What Doesn't Kill Us

The new psychology of posttraumatic growth

Recognize your Conditions of Worth

Overcome conditional self-regard and learn to listen to your own inner wisdom.

As children we have a need to belong. As such we seek to be loved by our caregivers. But loves comes in two forms. It can be either conditional or unconditional.

Unconditional love is when we are loved for who we are, no matter what we do.

Conditional love is when we are loved for doing what other people want us to do.

In the ideal world all we would have is unconditional love, but in reality we are surrounded by conditional love, which we receive from the authority figures in our life - our carers, parents, teachers and religious educators, media and television. The child whose school report is poor and whose parents react with anger. The girl who is told constantly by her mother how proud she is of how pretty she is. The boy, whose coach shouts at him for missing a kick. All of these are ways in which children learn what they must do to be valued: to do well at school, to be beautiful or to be athletic, for example. 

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What happens when we rely on conditional love is that we develop conditions of worth

Conditions of worth are the messages we take on board about what we have to do to be valued. Conditions of worth are often very subtle. Nevertheless, this subtlety is all the more powerful, since it can render us unaware of what our conditions of worth are.  Each of us has our own conditions of worth. 

How would you complete the following sentence?

If I am to be of value, I must...

Just quickly say what comes to mind.

Typically people say things like:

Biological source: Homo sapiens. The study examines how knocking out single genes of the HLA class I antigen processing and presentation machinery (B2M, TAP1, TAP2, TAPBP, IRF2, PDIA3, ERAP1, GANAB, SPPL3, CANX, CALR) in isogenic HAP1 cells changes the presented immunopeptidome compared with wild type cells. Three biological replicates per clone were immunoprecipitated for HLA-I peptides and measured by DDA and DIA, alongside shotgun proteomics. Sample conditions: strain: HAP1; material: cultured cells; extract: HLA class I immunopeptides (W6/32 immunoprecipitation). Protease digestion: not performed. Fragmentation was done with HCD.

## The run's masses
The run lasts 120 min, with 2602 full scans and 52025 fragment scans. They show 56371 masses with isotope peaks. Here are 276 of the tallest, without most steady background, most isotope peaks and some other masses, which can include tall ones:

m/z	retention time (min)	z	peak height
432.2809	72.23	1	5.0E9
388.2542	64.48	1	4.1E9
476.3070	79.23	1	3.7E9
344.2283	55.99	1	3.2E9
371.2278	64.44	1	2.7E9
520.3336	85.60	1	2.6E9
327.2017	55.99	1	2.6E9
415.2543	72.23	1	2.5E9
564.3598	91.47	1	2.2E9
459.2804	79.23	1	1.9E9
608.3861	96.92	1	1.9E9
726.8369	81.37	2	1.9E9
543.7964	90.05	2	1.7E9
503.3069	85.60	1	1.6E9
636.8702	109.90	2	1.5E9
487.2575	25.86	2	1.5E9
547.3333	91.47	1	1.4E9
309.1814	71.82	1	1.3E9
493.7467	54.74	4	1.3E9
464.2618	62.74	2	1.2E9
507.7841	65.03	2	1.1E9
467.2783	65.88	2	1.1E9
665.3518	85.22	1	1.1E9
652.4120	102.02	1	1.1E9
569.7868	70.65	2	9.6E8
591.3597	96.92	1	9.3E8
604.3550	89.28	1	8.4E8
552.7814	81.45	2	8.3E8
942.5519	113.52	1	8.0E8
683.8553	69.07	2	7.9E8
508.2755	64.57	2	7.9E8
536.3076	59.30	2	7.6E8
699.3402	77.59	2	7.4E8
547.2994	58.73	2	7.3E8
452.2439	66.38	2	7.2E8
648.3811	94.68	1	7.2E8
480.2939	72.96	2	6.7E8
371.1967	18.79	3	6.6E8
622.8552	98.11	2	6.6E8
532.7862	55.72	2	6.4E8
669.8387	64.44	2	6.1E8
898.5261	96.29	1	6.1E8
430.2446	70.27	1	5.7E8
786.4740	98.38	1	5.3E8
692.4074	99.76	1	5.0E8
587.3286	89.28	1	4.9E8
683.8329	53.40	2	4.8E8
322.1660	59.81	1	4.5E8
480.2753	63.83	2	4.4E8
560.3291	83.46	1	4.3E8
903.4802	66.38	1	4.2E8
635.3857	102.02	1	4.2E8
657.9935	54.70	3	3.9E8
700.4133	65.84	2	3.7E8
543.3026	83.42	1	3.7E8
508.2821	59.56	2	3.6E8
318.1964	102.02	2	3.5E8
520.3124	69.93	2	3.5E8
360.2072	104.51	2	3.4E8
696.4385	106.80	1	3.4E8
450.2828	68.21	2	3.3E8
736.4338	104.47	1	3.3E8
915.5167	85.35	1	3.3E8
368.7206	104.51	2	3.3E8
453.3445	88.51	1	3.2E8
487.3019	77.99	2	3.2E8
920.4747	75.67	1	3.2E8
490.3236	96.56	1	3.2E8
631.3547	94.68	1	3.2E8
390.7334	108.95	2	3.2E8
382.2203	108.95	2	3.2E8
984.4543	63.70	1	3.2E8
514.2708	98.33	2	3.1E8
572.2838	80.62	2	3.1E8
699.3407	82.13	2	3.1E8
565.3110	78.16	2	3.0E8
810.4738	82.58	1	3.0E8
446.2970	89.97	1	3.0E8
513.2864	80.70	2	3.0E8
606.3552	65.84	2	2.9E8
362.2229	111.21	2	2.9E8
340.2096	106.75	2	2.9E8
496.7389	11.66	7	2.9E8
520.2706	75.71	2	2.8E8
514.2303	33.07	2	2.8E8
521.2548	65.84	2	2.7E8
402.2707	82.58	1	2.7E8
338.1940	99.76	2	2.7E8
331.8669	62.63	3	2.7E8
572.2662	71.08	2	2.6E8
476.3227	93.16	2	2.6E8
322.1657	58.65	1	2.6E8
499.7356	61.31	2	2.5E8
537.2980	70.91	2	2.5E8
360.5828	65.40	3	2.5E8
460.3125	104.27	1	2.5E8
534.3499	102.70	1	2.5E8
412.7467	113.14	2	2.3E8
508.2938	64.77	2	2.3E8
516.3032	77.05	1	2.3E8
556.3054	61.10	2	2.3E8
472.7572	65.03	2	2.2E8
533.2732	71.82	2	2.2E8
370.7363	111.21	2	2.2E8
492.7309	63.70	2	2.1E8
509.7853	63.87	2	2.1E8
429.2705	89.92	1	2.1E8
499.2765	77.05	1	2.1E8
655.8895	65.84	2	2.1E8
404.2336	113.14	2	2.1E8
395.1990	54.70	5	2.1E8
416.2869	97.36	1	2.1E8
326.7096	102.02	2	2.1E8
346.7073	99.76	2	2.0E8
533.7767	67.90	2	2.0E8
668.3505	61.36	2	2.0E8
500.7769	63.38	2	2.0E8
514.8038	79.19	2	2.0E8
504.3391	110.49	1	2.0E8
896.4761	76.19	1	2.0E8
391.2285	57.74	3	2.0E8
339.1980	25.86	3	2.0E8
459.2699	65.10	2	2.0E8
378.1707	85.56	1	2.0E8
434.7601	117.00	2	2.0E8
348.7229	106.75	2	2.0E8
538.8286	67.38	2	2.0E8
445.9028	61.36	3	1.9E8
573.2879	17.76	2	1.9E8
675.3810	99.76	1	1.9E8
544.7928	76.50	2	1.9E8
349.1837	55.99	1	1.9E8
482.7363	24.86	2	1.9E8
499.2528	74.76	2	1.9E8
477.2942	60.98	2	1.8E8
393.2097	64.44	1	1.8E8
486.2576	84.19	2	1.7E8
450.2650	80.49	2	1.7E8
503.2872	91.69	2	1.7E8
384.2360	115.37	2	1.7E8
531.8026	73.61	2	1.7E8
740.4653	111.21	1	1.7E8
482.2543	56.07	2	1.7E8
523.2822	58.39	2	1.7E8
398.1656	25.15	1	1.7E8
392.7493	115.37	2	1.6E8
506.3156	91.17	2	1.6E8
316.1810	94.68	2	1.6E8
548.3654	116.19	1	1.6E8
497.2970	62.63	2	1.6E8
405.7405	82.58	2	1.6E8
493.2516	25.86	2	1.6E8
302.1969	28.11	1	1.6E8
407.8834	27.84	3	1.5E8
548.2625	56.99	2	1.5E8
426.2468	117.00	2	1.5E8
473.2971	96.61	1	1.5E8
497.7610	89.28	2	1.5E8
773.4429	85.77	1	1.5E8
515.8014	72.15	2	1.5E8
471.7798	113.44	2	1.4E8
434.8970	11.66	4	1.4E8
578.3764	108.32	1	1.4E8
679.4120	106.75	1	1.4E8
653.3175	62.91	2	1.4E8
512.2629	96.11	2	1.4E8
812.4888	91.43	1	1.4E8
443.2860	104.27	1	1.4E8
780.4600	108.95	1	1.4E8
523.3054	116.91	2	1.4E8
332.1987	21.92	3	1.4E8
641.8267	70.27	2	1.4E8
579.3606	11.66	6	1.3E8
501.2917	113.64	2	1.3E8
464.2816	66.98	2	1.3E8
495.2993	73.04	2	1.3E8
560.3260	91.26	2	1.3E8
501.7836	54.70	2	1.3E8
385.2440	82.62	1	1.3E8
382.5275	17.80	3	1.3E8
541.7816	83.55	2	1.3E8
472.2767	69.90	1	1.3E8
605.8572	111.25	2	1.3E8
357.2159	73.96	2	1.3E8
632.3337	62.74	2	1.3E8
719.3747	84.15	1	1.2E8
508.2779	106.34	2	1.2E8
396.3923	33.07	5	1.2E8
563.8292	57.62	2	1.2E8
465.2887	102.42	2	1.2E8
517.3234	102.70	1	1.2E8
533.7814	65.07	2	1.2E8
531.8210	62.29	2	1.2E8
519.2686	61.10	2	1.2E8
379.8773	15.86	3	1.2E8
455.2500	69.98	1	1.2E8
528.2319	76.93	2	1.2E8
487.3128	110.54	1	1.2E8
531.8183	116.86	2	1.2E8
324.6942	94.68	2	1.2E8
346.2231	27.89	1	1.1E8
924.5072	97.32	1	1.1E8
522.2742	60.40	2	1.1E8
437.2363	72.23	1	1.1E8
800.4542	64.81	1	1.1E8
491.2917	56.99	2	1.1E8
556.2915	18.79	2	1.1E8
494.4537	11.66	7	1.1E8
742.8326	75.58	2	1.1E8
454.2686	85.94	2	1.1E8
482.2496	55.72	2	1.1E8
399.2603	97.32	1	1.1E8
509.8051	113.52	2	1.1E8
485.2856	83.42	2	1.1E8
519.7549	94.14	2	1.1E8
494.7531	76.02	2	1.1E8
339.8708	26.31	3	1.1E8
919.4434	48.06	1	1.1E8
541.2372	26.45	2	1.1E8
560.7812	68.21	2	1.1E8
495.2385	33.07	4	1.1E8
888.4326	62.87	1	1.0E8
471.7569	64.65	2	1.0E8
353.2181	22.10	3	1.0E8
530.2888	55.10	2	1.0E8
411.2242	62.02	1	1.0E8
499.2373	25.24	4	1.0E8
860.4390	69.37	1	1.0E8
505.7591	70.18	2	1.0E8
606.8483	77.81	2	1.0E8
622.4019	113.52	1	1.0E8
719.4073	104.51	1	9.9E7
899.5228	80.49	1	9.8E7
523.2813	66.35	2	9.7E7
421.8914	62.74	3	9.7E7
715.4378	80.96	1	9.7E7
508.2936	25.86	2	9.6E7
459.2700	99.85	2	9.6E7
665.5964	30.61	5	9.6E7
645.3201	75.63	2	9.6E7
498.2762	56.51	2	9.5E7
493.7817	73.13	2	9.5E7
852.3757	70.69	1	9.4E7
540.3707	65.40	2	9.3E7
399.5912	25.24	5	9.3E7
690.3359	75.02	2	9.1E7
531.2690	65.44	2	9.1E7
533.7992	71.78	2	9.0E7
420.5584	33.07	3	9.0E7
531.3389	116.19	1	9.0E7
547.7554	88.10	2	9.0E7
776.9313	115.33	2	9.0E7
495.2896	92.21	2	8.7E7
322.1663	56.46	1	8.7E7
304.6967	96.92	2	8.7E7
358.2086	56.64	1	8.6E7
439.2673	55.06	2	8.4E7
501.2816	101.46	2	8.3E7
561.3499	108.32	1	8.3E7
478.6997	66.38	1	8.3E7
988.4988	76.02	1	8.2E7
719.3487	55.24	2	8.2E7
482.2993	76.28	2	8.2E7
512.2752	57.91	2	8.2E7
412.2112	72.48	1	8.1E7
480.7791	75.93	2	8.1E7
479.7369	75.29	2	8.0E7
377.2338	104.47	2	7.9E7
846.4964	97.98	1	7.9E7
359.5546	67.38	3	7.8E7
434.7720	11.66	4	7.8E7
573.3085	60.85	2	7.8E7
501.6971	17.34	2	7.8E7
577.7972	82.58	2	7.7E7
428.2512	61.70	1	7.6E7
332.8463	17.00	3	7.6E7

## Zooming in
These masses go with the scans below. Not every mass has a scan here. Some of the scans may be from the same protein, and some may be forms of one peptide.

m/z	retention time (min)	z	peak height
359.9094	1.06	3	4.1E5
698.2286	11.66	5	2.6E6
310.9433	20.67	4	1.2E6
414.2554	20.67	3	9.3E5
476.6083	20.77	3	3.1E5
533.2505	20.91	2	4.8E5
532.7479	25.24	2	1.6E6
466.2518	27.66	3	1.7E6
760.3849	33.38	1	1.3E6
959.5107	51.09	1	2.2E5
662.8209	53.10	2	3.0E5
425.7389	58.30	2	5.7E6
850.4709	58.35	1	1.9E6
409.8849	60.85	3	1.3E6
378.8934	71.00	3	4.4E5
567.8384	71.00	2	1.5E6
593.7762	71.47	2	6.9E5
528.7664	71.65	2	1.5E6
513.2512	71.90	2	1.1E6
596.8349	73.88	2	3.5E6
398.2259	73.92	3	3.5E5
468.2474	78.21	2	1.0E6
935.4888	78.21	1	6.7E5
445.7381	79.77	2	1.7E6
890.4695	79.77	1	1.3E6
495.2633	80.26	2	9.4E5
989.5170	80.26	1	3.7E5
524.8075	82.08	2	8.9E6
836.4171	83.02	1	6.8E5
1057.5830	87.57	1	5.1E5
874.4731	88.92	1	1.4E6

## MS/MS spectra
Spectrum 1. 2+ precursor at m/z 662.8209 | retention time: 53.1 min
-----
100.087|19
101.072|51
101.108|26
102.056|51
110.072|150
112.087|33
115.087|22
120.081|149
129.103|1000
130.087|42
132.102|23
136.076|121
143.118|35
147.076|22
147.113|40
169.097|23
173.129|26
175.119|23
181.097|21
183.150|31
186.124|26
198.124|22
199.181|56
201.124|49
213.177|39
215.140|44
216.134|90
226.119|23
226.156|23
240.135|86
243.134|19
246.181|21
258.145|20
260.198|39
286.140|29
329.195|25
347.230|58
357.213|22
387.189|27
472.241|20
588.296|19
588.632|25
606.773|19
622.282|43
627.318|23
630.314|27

Work hard

Please others

Never cry

Don’t get angry

Never let others see weakness

Do as you are told

Be strong

Be clever

Be silent

Be small

Be the best

Do any of the above sound like you?

How did you learn this? Do any specific memories come to mind?

Are there decisions you have made as a result of your Conditions of Worth? 

Sometimes a person’s conditions of worth can propel them to great success. But because conditions of worth arise from other peoples’ dreams and expectations and not our own, they do not always align well with our natural talents, interests and abilities. As a result, it is more likely they lead to a life of unhappiness and a lack of fulfilment.

Don’t let your conditions of worth drown out your own inner wisdom for discovering what’s best for you. Spend time thinking about your answers to the questions above. 

Learn to recognise your conditions of worth so that you control them rather than them controlling you. If we can free ourselves from our conditions of worth we can more readily learn to be ourselves.

http://www.profstephenjoseph.com

Stephen Joseph, Ph.D., is a professor of psychology, health, and social care at the University of Nottingham, UK, and author of What Doesn't Kill Us.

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